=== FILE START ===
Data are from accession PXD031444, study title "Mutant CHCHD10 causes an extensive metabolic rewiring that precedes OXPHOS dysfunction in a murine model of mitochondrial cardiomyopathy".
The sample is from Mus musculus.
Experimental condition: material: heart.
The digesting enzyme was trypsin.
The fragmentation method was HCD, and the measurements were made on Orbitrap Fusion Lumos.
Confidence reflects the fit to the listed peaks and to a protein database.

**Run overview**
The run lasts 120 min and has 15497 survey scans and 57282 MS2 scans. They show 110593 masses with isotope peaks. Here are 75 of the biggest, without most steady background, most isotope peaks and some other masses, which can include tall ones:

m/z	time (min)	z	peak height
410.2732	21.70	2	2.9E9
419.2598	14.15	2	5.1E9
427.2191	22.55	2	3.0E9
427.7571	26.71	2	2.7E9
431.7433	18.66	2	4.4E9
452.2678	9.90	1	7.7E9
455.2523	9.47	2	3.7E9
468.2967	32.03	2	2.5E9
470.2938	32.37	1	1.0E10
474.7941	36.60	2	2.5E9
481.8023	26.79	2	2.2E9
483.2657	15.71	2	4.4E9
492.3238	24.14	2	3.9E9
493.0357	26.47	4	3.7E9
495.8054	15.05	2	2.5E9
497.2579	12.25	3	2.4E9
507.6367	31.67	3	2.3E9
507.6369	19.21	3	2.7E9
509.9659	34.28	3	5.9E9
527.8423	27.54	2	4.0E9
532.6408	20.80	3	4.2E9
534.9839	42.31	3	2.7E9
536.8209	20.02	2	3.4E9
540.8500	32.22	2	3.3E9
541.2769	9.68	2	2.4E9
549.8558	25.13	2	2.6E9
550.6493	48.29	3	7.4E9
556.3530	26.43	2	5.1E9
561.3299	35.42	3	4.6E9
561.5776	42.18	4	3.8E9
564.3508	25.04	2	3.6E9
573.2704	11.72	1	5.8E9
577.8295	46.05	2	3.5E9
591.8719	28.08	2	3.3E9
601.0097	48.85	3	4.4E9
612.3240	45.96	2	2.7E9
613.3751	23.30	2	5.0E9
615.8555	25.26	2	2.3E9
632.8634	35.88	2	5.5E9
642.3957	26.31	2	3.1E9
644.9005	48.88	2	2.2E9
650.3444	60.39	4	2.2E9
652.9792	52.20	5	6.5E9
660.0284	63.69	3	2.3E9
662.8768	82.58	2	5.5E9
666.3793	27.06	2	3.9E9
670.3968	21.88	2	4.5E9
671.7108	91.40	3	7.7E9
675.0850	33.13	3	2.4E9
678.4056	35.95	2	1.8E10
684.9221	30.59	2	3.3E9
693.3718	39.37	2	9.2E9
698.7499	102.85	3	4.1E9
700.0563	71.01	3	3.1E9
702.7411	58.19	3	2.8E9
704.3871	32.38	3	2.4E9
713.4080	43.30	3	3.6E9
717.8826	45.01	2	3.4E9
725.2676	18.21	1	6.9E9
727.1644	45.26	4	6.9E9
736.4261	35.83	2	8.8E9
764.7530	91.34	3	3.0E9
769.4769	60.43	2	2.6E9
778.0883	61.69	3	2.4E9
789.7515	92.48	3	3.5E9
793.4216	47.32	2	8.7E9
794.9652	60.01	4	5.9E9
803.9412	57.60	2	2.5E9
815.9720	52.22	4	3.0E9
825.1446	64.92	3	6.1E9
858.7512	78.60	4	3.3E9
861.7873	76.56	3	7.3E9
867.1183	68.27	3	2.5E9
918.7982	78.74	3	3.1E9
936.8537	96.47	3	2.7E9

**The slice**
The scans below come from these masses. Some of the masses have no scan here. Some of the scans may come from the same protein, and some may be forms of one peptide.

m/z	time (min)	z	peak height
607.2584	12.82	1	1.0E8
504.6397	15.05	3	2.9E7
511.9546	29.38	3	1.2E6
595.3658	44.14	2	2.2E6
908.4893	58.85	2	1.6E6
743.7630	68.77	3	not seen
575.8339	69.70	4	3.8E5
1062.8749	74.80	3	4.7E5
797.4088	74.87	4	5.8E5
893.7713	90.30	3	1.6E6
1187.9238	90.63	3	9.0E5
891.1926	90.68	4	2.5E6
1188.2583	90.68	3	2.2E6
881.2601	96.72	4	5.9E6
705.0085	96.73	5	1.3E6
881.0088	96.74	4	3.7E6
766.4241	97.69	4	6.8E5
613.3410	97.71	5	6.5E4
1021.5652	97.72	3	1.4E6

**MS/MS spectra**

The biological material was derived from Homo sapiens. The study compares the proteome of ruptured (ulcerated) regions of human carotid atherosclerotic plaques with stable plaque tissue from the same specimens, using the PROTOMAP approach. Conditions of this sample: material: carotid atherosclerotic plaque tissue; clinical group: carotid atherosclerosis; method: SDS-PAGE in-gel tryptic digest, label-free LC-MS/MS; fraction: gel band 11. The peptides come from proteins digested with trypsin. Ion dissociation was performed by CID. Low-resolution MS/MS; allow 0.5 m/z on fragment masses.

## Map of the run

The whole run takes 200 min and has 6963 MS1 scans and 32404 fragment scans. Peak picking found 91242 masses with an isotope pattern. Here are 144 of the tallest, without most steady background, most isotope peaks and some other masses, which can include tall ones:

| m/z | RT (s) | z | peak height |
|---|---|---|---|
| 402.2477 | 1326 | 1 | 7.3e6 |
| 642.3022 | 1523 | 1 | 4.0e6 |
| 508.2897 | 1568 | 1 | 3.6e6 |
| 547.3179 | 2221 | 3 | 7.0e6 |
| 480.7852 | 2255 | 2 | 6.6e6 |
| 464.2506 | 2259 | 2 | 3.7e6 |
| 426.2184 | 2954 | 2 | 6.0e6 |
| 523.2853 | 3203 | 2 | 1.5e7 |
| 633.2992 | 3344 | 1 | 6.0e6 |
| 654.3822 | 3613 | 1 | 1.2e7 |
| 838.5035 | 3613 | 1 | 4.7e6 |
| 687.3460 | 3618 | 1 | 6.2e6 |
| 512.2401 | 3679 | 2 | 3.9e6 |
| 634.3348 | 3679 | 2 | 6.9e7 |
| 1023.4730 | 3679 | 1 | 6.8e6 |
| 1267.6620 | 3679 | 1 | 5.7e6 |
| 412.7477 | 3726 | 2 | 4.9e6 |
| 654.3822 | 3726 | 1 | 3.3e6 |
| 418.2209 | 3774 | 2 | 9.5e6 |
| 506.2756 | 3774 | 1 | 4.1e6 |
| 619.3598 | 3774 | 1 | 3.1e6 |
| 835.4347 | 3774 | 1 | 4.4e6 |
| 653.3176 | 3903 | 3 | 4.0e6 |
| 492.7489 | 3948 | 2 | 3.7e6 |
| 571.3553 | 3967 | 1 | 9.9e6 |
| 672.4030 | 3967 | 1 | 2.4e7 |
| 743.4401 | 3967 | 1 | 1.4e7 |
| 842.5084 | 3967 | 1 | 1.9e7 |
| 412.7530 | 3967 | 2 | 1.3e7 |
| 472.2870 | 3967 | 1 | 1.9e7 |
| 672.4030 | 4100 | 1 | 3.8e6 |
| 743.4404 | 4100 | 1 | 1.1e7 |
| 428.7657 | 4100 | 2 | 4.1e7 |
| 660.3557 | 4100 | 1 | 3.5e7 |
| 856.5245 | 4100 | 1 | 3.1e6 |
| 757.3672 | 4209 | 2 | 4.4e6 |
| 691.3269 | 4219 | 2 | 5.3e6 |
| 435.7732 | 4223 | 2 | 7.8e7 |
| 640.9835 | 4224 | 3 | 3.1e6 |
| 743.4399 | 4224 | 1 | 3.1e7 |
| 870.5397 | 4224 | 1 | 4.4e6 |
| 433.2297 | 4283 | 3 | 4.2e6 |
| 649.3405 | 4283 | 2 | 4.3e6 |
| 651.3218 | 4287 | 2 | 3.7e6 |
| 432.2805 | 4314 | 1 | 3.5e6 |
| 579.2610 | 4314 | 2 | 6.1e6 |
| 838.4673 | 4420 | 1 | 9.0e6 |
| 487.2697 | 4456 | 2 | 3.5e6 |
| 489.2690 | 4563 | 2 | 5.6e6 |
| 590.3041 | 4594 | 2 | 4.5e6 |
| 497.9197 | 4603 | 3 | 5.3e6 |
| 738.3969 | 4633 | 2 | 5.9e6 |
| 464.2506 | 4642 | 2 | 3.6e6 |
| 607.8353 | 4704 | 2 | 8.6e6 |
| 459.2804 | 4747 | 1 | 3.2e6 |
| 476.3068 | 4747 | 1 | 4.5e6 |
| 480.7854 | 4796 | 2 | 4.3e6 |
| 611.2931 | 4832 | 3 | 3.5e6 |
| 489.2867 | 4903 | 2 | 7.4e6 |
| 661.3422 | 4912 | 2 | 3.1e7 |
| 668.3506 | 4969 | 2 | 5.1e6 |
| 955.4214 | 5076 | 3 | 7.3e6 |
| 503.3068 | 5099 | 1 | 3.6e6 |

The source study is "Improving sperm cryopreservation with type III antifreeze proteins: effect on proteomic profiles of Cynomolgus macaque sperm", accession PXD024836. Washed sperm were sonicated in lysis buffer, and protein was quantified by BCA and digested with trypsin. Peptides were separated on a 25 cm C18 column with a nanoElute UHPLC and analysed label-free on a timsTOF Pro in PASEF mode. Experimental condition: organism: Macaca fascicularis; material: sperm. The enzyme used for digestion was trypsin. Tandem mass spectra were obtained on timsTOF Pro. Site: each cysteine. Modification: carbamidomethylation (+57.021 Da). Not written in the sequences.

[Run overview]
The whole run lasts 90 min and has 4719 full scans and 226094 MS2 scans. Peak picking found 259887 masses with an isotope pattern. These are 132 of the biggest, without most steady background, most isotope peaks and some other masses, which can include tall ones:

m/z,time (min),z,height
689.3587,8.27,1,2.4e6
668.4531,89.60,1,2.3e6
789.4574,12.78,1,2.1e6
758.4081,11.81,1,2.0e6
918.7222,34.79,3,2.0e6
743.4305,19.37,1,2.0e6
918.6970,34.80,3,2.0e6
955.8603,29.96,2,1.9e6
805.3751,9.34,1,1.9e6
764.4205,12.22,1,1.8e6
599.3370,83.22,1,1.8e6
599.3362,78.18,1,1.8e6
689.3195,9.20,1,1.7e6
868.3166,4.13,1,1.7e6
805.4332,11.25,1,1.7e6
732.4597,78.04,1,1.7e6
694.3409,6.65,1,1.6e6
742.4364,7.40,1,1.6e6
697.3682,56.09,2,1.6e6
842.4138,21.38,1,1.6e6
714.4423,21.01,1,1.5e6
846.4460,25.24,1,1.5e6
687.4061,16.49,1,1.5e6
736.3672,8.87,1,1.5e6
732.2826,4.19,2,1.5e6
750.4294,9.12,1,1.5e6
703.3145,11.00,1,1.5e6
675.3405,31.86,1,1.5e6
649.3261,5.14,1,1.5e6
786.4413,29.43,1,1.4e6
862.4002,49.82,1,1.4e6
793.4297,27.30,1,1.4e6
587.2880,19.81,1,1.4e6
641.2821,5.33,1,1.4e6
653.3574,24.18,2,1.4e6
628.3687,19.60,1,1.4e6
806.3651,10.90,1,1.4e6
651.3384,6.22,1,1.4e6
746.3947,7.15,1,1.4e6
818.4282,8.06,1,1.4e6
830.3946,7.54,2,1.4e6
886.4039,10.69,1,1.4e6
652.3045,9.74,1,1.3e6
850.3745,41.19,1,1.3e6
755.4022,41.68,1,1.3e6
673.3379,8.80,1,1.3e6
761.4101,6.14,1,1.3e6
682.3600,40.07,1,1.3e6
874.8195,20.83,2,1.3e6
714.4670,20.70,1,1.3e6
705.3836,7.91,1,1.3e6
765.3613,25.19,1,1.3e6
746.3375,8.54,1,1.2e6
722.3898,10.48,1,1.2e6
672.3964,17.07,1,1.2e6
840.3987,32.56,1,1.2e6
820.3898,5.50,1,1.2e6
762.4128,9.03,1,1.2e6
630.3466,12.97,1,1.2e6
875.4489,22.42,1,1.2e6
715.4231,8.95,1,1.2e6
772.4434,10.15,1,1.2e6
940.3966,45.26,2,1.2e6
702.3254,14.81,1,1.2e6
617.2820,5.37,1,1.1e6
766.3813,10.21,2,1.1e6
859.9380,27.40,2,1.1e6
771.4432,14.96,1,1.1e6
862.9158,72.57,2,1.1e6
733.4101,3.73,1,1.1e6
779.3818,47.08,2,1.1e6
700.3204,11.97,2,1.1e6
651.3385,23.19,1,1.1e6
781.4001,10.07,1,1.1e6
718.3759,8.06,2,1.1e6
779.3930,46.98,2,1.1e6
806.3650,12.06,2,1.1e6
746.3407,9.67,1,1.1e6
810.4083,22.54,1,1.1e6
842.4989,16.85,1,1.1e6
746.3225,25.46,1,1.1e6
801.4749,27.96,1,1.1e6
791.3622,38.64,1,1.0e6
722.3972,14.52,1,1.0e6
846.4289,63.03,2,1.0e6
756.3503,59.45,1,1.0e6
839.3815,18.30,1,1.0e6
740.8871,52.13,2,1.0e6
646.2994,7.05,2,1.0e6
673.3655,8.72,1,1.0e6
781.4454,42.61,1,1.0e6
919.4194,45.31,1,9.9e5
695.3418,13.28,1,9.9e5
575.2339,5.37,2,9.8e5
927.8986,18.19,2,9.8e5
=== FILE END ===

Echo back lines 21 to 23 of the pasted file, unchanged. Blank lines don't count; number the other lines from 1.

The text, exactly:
483.2657	15.71	2	4.4E9
492.3238	24.14	2	3.9E9
493.0357	26.47	4	3.7E9